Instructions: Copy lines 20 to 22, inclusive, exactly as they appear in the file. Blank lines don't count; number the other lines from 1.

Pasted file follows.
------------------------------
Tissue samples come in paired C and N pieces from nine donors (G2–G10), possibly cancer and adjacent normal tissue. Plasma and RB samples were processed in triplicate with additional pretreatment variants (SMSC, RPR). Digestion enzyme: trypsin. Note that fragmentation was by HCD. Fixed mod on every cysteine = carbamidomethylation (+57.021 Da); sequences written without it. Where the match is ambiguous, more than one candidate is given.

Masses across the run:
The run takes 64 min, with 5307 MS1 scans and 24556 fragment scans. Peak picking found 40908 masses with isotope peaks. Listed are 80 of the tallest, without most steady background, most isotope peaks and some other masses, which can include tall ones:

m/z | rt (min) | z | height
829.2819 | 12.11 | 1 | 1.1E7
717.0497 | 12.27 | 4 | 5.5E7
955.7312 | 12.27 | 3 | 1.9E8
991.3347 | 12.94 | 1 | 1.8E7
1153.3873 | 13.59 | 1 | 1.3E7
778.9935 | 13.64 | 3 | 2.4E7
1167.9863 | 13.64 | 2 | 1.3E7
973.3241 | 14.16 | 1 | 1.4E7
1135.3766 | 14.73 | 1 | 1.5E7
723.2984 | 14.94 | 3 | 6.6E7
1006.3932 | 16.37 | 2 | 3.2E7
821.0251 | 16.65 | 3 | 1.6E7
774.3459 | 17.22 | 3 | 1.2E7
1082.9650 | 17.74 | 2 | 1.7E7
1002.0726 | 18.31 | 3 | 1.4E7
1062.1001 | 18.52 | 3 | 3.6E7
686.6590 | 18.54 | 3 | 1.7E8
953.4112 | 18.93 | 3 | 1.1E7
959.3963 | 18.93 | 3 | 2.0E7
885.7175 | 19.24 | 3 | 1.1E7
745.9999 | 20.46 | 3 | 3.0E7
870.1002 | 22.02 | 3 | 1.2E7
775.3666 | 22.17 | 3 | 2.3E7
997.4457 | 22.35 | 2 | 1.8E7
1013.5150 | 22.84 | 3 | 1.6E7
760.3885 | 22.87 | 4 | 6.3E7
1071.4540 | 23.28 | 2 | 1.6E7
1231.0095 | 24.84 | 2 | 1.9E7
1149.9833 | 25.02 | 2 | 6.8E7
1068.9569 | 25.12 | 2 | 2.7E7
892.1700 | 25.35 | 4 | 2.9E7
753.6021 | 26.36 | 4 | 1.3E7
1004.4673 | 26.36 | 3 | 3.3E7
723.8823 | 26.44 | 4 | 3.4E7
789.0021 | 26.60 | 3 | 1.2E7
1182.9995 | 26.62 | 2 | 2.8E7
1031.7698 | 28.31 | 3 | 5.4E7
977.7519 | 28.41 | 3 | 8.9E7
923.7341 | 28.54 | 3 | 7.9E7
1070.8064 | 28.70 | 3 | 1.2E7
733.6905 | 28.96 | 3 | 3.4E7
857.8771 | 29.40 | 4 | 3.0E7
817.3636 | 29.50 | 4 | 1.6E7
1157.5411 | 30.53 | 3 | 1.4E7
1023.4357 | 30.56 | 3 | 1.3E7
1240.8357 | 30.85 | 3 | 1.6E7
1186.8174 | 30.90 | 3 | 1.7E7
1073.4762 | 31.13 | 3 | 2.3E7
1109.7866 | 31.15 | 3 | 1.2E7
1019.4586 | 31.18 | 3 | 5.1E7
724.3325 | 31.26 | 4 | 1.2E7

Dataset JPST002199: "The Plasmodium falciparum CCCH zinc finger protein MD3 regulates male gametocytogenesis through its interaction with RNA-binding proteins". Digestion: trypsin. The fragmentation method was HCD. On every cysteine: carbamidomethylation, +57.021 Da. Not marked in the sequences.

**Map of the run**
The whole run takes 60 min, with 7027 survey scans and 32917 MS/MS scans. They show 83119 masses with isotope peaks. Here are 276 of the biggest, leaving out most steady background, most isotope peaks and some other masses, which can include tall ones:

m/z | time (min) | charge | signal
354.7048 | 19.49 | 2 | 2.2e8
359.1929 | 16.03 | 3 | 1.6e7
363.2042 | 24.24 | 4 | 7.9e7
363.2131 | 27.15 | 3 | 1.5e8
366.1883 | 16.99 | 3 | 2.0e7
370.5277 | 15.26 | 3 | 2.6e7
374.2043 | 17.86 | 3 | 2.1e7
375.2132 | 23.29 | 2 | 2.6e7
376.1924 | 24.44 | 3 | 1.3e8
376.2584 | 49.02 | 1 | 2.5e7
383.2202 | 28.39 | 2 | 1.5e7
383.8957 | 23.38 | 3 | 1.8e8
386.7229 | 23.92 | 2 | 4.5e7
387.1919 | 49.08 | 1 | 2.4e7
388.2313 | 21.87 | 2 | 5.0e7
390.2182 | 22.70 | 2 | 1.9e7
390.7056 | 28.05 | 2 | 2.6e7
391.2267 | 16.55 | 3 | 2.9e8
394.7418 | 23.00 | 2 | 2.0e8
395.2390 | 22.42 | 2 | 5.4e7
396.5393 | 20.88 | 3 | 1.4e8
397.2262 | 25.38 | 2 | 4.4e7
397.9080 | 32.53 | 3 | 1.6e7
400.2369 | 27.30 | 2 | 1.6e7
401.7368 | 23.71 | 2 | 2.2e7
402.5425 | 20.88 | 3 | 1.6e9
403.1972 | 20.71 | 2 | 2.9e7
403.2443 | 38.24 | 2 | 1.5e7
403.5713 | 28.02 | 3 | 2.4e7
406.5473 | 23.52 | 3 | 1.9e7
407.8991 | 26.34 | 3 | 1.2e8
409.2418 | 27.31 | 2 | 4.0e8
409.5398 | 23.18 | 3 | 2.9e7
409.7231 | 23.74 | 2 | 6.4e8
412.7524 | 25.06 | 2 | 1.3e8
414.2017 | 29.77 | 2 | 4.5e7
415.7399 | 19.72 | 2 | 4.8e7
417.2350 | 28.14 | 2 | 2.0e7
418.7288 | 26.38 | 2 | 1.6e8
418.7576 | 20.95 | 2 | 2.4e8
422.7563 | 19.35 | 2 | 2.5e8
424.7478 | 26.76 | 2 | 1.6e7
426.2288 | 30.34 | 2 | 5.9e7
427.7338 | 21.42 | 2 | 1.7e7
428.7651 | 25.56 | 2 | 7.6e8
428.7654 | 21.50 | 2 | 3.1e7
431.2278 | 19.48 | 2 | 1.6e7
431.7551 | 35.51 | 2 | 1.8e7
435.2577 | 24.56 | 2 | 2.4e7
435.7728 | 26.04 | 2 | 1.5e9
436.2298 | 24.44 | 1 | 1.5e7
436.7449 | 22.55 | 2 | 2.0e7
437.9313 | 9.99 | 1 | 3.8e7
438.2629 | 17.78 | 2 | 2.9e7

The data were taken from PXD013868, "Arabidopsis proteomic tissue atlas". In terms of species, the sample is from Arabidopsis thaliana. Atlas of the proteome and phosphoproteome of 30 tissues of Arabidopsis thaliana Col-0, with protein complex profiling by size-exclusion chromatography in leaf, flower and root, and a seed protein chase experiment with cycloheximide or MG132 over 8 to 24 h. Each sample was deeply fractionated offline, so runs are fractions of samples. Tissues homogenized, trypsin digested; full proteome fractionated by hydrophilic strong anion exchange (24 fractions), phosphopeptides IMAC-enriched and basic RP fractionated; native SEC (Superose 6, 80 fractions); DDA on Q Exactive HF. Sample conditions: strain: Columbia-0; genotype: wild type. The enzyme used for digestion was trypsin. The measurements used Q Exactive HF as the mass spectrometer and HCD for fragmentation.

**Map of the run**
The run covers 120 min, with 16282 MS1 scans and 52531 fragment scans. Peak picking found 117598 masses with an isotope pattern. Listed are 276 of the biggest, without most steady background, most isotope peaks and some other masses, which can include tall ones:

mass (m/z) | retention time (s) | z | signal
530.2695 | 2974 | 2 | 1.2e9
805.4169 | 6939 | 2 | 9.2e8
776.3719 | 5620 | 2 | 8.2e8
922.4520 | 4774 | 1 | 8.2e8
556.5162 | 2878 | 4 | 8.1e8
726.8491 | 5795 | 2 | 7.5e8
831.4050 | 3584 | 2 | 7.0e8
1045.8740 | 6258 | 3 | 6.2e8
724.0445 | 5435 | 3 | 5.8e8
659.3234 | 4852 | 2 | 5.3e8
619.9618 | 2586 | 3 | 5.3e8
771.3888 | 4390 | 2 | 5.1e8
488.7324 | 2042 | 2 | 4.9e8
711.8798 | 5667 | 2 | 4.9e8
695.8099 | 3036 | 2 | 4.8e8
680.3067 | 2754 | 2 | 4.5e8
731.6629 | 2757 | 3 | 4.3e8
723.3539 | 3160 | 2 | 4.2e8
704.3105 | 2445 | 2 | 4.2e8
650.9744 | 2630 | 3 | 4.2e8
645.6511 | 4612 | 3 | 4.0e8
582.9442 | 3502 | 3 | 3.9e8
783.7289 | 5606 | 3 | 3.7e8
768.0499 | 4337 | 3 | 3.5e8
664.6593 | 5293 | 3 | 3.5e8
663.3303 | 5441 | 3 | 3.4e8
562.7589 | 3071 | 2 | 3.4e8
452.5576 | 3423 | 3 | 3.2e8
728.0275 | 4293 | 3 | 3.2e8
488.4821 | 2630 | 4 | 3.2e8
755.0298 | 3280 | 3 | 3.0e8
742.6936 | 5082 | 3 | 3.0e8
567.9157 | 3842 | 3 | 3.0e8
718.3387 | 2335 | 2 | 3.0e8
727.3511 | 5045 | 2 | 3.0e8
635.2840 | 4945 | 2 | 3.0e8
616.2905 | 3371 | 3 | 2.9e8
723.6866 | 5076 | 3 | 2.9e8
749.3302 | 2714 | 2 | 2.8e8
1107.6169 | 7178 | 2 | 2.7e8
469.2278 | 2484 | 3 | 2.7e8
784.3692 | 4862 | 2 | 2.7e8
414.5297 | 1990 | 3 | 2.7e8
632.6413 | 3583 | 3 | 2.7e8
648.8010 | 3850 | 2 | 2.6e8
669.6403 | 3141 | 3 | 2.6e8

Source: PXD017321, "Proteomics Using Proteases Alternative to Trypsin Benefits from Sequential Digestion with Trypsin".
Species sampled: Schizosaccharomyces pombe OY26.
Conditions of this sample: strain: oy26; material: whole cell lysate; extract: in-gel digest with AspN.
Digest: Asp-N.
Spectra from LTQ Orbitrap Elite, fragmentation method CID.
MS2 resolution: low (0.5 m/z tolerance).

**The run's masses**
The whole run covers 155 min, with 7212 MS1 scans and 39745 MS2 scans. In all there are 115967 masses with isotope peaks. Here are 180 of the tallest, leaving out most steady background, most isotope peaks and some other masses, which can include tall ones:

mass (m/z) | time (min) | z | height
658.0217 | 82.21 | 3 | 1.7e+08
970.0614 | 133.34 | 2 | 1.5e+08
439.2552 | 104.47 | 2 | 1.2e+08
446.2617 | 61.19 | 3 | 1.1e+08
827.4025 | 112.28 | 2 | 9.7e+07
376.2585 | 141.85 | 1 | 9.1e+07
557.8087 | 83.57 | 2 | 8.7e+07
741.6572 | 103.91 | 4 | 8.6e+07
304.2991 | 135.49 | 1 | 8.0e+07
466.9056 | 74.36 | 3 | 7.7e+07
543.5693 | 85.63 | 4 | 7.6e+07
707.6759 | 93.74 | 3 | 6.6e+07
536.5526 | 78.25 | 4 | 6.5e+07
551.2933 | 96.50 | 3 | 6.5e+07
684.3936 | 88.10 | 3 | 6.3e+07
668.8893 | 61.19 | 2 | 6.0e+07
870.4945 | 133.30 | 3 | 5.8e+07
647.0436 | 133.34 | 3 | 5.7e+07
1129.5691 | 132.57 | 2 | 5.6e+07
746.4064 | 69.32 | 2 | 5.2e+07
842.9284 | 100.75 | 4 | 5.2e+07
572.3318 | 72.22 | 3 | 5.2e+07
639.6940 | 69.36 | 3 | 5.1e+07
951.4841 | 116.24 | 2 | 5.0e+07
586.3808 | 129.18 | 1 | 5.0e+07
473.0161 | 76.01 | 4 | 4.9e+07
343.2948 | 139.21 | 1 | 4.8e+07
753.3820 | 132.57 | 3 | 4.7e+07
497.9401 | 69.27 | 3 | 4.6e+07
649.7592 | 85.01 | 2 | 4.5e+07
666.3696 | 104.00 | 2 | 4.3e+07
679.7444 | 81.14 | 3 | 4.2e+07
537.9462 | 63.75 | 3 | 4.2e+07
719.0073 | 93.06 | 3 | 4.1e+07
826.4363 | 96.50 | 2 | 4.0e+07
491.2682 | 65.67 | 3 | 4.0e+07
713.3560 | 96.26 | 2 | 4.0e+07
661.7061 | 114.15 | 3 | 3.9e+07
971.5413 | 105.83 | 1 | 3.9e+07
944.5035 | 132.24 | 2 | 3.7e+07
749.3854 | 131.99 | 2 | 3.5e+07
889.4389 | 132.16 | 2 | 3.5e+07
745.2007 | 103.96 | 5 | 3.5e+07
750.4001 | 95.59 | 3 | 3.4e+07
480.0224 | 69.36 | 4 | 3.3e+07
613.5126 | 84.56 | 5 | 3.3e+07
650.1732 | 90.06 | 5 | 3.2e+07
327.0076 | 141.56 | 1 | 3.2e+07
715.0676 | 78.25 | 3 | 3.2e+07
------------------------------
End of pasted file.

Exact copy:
1062.1001 | 18.52 | 3 | 3.6E7
686.6590 | 18.54 | 3 | 1.7E8
953.4112 | 18.93 | 3 | 1.1E7